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Rules require John McDermott to wear safety glasses while walking inside the Oshkosh plant where heavy metal parts are sandblasted and painted.

But McDermott, director of finance at Whitefield Industrial Coatings, didn’t need rules to remind him to be friendly.

His demeanor and handshake were as warm as the summer weather outside as he described the impact University of Wisconsin Oshkosh’s Business Success Center (BSC) interns have had on his company.

“Small businesses should get interested in the BSC’s program,” McDermott said. “The students bring energy as well as a willingness to learn and to absorb a lot of things going on. They also bring knowledge they’ve attained through the University.”

Whitefield began as a collision center in Green Bay in 1976, fixing up paint problems with auto wrecks, before the company expanded operations to include industrial coating, a shift that requires a high level of expertise.

McDermott’s recent tour of the 120,000-square-foot building began in the “finish room,” where completed parts are dried before they are sent on their way to help another business. And ever since McDermott’s company began hiring interns from the BSC last summer, Whitefield has been doing much the same thing with UW Oshkosh students.

“We help them get hands-on practice and knowledge so they can apply it in real work situations in the business world,” McDermott said.

Two Oshkosh students currently intern at Whitefield: Nicole Pokrandt, a human resources intern, and Jessica Vanevenhoven, an operations purchasing intern. These aren’t “fax-and-file” positions where they sit back and observe co-workers; both interns are gaining valuable experience that is relevant to their fields of study.

More than assistants

Pokrandt, a senior human resources major who will graduate from UWO in December, recalled the high standards she was looking for in an internship when she met with Chad Kopitzke, the BSC’s intern and operations manager, before nailing her interview with Whitefield.

“I told him I would like an internship where I can gain knowledge,” Pokrandt said. “Some people ‘assist’ at their internships; I wanted to learn as much as possible, and at Whitefield I have.”

Pokrandt carries out the HR duties for all three Whitefield locations: 2800 N. Main St. in Oshkosh as well as the industrial coating plant and the collision center in Green Bay). Her duties include distributing paychecks, handling vacation requests and managing employee issues, among others.

“It’s a big responsibility keeping tabs on an entire company, but I’m learning a ton,” she said.

Vanevenhoven, a senior double majoring in supply chain operations and accounting, is pleased she found a job that is germane to both of her fields of interest.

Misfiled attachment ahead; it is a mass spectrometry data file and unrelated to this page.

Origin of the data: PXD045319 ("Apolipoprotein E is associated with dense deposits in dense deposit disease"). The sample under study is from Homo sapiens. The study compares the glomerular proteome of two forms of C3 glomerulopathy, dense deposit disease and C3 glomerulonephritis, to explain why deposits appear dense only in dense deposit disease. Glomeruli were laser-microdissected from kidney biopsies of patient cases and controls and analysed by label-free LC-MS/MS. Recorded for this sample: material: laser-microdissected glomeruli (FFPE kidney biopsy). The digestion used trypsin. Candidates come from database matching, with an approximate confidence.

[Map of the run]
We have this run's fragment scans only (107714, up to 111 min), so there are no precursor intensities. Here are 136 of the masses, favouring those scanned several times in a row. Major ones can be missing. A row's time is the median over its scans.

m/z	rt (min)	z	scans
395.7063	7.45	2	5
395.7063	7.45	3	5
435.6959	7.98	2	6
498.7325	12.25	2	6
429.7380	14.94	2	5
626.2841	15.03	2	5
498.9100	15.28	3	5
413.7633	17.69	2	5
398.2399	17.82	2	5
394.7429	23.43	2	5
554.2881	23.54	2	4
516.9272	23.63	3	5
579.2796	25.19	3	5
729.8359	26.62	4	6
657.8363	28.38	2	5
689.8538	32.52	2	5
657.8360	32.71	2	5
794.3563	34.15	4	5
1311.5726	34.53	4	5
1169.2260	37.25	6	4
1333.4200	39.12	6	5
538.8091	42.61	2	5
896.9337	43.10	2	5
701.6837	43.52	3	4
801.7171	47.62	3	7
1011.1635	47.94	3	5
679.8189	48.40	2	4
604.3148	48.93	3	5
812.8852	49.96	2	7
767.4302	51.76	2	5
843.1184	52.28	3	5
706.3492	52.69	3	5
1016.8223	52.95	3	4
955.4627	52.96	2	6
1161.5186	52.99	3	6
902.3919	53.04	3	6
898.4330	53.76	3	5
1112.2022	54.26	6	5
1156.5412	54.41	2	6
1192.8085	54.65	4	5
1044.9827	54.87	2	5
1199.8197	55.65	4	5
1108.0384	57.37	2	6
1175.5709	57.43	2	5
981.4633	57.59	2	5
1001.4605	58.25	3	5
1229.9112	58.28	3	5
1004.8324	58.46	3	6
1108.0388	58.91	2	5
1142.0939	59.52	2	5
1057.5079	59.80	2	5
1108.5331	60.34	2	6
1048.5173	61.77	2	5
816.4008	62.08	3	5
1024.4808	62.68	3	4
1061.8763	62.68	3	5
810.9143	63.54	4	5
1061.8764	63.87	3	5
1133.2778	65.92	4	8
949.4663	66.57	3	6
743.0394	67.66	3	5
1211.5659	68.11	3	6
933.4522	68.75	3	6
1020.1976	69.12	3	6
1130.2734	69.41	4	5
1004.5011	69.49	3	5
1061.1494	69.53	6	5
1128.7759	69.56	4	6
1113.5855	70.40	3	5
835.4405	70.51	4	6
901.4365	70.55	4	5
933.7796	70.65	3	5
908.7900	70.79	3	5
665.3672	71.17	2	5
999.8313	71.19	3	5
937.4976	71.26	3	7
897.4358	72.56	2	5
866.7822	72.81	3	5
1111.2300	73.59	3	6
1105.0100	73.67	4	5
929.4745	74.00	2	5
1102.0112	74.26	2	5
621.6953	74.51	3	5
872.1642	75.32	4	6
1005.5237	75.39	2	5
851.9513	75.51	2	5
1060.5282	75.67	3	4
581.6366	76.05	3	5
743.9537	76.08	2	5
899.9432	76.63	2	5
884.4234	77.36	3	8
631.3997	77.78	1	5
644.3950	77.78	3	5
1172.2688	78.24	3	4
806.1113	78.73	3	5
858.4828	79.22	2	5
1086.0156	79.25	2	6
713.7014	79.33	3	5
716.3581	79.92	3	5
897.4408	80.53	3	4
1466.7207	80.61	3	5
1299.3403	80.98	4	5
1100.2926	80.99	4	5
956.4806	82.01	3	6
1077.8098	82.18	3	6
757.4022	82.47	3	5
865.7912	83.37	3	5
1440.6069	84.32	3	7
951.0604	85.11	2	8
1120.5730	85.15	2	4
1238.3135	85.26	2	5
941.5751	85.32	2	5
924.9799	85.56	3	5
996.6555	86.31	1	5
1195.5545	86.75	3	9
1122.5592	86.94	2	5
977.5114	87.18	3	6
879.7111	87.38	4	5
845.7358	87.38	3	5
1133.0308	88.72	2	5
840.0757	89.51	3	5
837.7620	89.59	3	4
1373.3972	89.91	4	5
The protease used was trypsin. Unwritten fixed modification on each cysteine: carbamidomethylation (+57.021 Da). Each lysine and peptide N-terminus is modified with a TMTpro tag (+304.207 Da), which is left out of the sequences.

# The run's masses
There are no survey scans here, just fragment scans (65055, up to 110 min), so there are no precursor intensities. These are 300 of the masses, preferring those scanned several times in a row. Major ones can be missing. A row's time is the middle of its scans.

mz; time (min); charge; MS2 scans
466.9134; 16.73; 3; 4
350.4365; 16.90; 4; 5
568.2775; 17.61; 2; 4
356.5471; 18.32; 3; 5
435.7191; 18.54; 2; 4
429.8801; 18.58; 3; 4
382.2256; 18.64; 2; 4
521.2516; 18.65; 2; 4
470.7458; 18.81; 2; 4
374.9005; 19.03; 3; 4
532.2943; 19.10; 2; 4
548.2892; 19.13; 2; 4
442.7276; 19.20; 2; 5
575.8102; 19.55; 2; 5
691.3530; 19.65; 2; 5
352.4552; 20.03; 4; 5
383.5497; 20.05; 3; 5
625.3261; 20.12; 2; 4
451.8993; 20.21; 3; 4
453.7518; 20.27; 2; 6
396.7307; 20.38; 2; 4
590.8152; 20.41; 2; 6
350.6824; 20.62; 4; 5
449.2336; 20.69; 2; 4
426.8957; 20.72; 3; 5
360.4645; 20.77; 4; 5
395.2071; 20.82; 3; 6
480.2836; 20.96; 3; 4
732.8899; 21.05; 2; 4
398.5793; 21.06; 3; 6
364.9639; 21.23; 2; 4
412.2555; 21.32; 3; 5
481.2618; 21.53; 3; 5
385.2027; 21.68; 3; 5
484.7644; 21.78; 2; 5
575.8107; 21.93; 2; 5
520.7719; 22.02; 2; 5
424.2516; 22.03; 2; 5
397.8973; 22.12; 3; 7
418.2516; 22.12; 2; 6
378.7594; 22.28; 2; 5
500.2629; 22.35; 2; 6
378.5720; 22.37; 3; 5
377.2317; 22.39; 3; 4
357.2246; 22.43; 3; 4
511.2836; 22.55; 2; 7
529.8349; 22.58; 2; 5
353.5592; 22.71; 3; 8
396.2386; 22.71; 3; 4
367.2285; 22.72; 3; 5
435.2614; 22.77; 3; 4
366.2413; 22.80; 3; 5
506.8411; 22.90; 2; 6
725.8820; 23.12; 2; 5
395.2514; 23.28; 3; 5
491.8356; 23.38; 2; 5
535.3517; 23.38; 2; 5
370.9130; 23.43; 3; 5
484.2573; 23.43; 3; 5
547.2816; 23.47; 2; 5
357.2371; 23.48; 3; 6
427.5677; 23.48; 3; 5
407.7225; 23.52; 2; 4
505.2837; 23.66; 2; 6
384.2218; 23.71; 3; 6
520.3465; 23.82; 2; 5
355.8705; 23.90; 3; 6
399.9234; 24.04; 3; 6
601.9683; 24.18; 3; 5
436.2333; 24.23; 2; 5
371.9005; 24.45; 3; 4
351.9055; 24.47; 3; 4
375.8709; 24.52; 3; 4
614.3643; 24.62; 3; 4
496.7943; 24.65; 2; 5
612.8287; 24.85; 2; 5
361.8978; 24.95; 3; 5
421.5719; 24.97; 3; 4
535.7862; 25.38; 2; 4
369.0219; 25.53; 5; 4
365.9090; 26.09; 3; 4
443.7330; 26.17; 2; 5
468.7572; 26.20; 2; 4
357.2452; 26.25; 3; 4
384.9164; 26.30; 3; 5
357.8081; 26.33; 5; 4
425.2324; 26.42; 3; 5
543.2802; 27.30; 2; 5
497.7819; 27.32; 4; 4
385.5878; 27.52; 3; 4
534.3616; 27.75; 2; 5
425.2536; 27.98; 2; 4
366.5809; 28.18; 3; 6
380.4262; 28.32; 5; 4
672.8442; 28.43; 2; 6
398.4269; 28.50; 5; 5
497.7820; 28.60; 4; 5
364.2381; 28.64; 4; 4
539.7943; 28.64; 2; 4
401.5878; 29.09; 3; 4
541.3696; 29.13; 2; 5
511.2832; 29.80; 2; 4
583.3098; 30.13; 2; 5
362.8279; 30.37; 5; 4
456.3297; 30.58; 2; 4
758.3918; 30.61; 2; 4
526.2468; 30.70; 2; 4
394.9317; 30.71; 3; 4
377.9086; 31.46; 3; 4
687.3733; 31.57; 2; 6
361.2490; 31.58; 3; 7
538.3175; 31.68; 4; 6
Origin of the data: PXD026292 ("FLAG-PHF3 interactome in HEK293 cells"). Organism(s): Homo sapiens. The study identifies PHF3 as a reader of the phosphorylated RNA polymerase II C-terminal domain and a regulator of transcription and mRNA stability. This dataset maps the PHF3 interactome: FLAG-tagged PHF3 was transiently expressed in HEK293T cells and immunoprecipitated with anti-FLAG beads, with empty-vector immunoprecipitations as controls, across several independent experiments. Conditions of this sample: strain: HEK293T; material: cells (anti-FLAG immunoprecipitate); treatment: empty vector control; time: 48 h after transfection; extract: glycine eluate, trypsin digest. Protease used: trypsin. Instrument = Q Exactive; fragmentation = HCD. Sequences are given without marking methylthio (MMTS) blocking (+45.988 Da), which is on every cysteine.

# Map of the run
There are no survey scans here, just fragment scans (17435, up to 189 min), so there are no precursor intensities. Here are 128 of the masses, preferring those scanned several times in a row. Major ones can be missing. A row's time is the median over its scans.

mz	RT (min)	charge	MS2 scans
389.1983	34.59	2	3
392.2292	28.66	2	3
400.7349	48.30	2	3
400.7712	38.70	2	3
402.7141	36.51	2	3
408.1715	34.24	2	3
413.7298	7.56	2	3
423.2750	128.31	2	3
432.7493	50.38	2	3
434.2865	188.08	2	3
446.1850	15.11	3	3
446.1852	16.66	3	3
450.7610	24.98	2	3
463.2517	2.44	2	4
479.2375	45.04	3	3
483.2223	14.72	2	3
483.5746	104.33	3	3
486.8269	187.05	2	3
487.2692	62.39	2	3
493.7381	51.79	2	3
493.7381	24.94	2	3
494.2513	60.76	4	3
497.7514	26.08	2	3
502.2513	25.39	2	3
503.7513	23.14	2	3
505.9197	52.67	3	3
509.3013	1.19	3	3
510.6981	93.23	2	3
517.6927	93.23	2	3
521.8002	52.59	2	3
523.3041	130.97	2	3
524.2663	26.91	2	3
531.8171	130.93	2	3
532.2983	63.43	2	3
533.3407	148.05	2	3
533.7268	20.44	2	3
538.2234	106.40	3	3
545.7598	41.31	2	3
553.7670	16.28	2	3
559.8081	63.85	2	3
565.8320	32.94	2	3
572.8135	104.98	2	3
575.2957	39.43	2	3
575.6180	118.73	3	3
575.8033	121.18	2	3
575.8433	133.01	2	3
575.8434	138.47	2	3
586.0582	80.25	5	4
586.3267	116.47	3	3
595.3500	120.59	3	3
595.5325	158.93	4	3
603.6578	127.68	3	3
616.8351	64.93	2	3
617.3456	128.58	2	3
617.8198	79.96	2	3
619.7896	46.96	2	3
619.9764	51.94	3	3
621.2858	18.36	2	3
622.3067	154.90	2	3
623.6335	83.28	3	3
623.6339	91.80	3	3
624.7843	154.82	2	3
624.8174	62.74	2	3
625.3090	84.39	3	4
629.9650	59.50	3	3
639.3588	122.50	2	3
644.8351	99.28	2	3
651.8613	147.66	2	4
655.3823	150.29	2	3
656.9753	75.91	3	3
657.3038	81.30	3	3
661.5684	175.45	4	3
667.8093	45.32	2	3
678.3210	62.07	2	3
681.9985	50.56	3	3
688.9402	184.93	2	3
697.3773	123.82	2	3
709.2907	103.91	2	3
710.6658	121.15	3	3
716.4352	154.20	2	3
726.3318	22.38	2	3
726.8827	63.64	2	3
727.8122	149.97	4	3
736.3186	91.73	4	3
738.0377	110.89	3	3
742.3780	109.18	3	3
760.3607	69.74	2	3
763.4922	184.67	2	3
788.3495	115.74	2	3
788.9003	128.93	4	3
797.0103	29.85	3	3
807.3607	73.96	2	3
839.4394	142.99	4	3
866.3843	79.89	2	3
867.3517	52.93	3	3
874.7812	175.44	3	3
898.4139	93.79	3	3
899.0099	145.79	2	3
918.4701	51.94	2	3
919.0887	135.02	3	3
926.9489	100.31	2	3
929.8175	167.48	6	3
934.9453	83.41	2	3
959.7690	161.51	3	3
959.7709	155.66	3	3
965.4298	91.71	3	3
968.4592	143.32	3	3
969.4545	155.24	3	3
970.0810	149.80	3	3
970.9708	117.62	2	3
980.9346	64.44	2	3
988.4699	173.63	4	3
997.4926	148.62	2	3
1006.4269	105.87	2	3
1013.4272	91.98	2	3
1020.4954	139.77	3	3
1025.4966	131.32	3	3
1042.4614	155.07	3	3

“I purchase all of Whitefield’s supplies,” Vanevenhoven said. “And I enter accounts payable records.”

She is essentially the “right hand man” to Whitefield’s Director of Operations Joel Banks. In addition to the challenges that come with this authority, Vanevenhoven has enjoyed juggling several tasks at a brisk pace.

“There’s so much going on here that I’ve learned to do five jobs at once,” she said. “When companies need their parts, they need their parts, and I enjoy filling their orders.”

The right fit

Whitefield’s association with the BSC may be only a year old, but it looks like it will turn out to be a long and fruitful one. A previous BSC intern and UW Oshkosh student Zach Kemp recently landed a job with Oshkosh Corp., largely because of the expertise he gained at Whitefield, McDermott said.

In fact, thanks to capable UWO students who come from the BSC — including Kemp, Pokrandt and Vanevenhoven — McDermott plans to hire more interns in the future.

“We believe their time at Whitefield provides the students with ‘real-world’ experience and also provides the company with a knowledgeable and productive workforce,” McDermott said.

Both Pokrandt and Vanevenhoven benefited from meeting with the BSC and gaining career counseling and advice before interviewing for their respective jobs. Pokrandt said the BSC was crucial in finding the right fit for her career aspirations.

“They definitely match you up with the right job,” Pokrandt said.

Added Vanevenhoven, “If you go through the BSC, you’ll keep coming back.”

The Business Success Center, formerly the Center for Community Partnerships, was founded in 1998 to give the public greater access to faculty, staff and students from UWO as well as community-based experts, offering customized training, applied research, survey services, business consulting and student internship programs to local businesses. Students interested in internships can contact Chad Kopitzke at (920) 424-2041 or Businesses and organizations can contact Doug Jarmusz at (920) 424-3266 or